Episodic Survey of the History of the Constellations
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Q: Amateur Western Constellation Studies
36: Richard Allen's Star-Names: Their Lore and Meaning
Star-lore enthusiast Richard Hinckley Allen (1838-1908).
Richard Allen was interested in astronomy from childhood. He was born in the village of Manitowoc, Wisconsin, where his father, Richard L. Allen, purchased a large tract of land in the 1830's.
Richard Allen briefly attended Yale College (later to become Yale University). He completed 1 year (with honour) at Yale College in the class of 1860, with the hope of becoming an astronomer. He dropped out because of permanent serious problems with his eyesight. He initially withdrew for a year but he then went into business with his father. From 1860 to 1865 he was actively involved in his father's export trade business. (His brother Arthur Allen became a minister.) He also spent some time traveling. He tried his hand at various business enterprises and became a moderately successful businessman. After the death of his father in 1869 he became the manager of his father's estate.
Richard Allen had a wide range of scientific interests and continued his interest in scientific pursuits as a life-time hobby. His pastimes included farming, stock raising, amateur ornithology, and astronomy. He was a member of the American Association for the Advancement of Science, the Astronomical Society of the Pacific, and the National Geographic Society. His research into star-names and star-lore was primarily pursued for his own personal enjoyment.
His wide range of interests and knowledge resulted in his friends naming him "the walking encyclopedia."
He lived most of his life in New Jersey either at Newark (his usual residence because of his business dealings in New York) or Chatham (his country home). In his latter years he spent more time at Chatham where he was an elder and trustee of the Ogden Presbyterian Church (and an important financial benefactor), and superintendent of the Sunday School.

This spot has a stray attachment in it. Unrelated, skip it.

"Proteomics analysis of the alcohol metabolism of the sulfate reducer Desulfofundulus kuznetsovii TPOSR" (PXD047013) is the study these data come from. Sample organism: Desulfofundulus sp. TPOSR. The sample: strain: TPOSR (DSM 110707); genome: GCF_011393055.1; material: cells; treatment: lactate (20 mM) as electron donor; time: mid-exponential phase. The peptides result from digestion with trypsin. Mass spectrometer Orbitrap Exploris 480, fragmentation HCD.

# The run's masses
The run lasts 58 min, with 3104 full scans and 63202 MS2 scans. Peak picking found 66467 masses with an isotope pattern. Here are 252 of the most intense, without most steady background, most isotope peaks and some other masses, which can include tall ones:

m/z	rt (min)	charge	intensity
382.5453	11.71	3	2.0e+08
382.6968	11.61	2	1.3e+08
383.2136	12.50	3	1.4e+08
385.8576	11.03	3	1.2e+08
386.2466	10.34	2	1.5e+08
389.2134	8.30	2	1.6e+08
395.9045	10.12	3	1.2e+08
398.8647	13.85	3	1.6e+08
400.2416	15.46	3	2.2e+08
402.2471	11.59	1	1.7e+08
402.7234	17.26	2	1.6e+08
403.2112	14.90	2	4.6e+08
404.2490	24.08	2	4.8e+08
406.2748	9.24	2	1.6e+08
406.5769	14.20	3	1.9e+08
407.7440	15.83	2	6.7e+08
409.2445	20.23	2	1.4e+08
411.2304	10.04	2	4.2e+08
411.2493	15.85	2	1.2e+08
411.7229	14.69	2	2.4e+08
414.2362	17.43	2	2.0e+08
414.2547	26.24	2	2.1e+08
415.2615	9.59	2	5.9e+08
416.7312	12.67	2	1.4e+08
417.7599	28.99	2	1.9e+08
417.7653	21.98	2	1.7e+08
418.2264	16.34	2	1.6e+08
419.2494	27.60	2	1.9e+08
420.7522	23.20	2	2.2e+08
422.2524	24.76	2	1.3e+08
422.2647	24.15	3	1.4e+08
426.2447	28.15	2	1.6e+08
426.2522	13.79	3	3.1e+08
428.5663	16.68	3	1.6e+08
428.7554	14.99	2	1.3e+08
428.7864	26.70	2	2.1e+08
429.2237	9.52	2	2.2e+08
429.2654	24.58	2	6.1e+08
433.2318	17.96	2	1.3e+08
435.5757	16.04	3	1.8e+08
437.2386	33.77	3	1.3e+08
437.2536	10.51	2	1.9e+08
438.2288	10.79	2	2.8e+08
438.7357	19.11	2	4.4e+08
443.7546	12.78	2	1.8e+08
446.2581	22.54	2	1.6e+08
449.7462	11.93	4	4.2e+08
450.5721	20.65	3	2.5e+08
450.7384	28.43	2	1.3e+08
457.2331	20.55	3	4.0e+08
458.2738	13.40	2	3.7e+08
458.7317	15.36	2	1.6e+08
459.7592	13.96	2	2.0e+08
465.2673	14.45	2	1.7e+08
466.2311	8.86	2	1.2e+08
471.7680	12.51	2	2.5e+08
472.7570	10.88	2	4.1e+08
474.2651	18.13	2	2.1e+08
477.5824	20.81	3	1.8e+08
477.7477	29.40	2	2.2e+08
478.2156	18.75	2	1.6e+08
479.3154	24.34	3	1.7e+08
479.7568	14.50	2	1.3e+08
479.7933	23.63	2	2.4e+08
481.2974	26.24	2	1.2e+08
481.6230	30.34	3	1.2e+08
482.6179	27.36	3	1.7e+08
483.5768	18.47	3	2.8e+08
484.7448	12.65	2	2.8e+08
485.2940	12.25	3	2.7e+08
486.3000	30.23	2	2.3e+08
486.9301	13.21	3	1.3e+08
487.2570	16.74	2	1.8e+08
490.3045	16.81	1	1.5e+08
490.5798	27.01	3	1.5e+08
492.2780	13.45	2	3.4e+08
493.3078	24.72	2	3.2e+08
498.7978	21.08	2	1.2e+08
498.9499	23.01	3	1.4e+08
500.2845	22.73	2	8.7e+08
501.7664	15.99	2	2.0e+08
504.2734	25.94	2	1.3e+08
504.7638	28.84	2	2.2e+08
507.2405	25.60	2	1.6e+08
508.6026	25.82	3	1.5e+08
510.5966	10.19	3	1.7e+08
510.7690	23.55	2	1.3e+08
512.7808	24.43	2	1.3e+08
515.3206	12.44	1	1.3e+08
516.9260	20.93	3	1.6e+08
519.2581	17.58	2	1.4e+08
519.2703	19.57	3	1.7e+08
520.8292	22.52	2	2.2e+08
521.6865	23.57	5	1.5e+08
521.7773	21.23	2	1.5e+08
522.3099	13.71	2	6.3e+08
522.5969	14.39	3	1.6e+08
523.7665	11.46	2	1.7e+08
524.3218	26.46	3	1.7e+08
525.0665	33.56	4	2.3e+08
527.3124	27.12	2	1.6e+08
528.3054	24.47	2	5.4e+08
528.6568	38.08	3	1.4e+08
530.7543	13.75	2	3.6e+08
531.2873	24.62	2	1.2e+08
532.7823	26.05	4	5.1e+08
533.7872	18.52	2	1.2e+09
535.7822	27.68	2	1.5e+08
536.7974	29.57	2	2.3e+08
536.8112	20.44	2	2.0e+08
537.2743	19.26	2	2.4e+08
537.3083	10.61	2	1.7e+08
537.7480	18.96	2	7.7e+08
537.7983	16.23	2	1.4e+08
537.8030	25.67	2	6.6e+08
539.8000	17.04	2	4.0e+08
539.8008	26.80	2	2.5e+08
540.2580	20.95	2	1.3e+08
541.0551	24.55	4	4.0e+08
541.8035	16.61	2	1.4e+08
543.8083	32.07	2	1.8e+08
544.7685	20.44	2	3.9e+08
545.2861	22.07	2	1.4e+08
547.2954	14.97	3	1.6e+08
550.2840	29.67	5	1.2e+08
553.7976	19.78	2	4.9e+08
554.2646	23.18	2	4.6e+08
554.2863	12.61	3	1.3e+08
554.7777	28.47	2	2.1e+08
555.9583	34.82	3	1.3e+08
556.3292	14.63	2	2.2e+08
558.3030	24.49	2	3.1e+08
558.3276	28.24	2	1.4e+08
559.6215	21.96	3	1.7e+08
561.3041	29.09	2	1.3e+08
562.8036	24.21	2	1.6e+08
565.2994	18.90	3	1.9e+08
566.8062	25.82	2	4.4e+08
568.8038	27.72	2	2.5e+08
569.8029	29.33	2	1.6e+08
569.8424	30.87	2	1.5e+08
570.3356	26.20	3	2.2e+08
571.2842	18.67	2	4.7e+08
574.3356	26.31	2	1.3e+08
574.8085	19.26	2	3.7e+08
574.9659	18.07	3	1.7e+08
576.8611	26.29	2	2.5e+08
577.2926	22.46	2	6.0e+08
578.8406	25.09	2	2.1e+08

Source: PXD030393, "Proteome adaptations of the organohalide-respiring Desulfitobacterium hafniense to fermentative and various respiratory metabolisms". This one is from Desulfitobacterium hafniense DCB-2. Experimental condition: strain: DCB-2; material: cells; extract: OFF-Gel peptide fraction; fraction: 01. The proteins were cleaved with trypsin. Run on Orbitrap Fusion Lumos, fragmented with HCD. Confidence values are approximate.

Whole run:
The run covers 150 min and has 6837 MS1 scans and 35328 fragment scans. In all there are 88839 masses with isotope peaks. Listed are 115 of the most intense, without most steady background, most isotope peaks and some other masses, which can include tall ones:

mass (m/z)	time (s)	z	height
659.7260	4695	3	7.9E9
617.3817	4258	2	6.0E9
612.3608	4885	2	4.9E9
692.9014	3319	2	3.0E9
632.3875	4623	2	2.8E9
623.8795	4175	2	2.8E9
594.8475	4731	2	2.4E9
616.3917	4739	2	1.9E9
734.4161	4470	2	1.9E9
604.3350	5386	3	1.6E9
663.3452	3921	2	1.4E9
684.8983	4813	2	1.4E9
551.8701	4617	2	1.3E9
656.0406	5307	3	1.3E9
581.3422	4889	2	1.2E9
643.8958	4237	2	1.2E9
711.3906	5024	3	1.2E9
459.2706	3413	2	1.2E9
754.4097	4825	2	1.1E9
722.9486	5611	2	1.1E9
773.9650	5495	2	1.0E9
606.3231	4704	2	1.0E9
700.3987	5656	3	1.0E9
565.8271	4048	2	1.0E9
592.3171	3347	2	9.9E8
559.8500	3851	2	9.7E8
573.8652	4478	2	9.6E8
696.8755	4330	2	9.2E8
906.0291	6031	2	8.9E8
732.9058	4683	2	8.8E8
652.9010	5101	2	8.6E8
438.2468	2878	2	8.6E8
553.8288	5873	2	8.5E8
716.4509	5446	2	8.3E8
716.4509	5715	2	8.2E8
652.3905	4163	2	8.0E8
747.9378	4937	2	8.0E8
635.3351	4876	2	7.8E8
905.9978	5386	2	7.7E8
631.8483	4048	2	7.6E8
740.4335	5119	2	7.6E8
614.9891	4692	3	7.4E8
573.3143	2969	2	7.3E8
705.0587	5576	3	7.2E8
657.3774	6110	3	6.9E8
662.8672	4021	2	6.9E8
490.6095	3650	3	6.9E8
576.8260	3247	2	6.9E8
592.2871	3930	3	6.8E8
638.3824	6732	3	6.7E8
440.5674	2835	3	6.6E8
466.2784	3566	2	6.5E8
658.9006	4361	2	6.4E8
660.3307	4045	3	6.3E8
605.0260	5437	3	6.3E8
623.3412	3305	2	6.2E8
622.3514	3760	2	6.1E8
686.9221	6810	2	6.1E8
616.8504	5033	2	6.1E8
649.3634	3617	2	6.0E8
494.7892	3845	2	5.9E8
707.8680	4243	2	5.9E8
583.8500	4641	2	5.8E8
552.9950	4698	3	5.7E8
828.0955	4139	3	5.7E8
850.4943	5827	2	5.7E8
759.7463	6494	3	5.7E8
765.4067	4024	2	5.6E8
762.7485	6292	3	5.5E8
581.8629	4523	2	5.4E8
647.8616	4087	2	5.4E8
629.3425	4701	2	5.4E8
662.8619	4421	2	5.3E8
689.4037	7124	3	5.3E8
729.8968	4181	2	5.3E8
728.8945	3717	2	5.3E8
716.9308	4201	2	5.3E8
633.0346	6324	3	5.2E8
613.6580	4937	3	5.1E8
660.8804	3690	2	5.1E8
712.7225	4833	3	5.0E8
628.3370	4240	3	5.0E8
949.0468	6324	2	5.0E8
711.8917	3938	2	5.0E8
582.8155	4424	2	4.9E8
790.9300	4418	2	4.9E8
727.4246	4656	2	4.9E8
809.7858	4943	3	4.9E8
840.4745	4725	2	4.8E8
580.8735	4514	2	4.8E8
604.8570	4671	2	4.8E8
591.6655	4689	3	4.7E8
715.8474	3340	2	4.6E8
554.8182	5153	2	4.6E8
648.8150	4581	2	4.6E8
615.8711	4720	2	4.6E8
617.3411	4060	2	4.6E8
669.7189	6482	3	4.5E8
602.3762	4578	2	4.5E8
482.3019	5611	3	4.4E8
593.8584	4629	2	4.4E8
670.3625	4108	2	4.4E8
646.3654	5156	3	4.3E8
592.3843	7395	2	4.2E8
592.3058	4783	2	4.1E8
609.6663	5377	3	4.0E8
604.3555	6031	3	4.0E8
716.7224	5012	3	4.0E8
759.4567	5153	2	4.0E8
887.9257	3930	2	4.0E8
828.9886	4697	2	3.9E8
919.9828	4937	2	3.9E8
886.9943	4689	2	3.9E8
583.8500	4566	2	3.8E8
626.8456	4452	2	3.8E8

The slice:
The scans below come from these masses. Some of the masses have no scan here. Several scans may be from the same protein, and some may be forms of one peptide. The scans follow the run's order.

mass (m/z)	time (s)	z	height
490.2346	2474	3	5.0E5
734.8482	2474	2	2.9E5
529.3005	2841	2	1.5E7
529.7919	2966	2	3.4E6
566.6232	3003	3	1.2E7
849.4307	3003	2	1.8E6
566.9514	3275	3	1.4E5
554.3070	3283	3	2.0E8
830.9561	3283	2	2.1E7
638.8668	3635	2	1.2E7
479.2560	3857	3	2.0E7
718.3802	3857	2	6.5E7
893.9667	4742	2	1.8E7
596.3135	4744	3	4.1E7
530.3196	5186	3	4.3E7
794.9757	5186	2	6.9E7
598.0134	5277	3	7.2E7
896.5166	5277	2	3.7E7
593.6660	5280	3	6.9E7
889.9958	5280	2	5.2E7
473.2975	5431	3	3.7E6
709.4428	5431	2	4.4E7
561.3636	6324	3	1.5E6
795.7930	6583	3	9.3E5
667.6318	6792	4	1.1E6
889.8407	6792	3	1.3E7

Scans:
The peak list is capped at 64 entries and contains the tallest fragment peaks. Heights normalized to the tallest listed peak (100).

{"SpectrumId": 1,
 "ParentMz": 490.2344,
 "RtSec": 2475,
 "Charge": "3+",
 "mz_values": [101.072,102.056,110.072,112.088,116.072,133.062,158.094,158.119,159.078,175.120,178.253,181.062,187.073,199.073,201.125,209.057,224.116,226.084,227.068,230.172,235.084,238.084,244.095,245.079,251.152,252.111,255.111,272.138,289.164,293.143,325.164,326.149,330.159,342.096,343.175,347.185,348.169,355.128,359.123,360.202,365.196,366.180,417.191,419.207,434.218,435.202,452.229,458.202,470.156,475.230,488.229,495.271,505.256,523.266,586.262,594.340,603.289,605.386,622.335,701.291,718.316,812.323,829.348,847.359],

He suffered from poor health in his later years and died after a severe bout of influenza which worsened into pneumonia. His death occurred 6 days after travelling to attend the funeral of his sister. At the time of his death the author was working on a revised edition but it remained unfinished. His book on star-names was only published after the encouragement of some close friends, and was the only book on astronomy that he published.
See the (English-language) article "Richard Hinckley Allen." by Lucy Morris in Popular Astronomy, Volume 14, 1906, Pages 592-594.
Recent cover of 1963 Dover reprint of Richard Allen's 1899 book Star-Names and their Meanings.
The original 1899 edition (U.S.A.), and the 1936 reprint (France), was titled Star-Names and Their Meanings. (The 1936 reprint is hardly mentioned and seems almost unknown.) The 1963 reprint title was Star-Names: Their Lore and Meaning. The 1936 reprint was simply a reprint of the original 1899 edition. The 1963 reprint only included grammatical corrections. (The original edition is now very scarce.) It remains a very influential book.
The book should really not be used as it is an uncritical compilation from out-dated secondary sources and contains numerous errors; especially regarding Arabic, Mesopotamian, and Egyptian constellations and star names. At the time he wrote the information on non-European star/constellation names was very incomplete and often simply quite wrong. As examples: (1) Regarding his discussion of Arabic star names. Allen had no knowledge of Arabic and he uncritically relied upon Ideler's outdated book Sternnamen. Allen never made any attempt to check the accuracy of this secondary source he used with any of the primary sources - as Paul Kunitzsch did in the 1950s for his doctoral thesis. The Arabist scholar Paul Kunitzsch has demonstrated the unreliability of Ludwig Ideler as a reliable source for Arabic material. (2) The 1899 book is completely useless for Mesopotamian star and constellation names because important cuneiform sources - such as the Mul.Apin series - were not yet published. (3) The knowledge contained in Egyptian Astronomical Texts by Otto Neugebauer and Richard Parker (3 Volumes, 1960-1969) was also not available.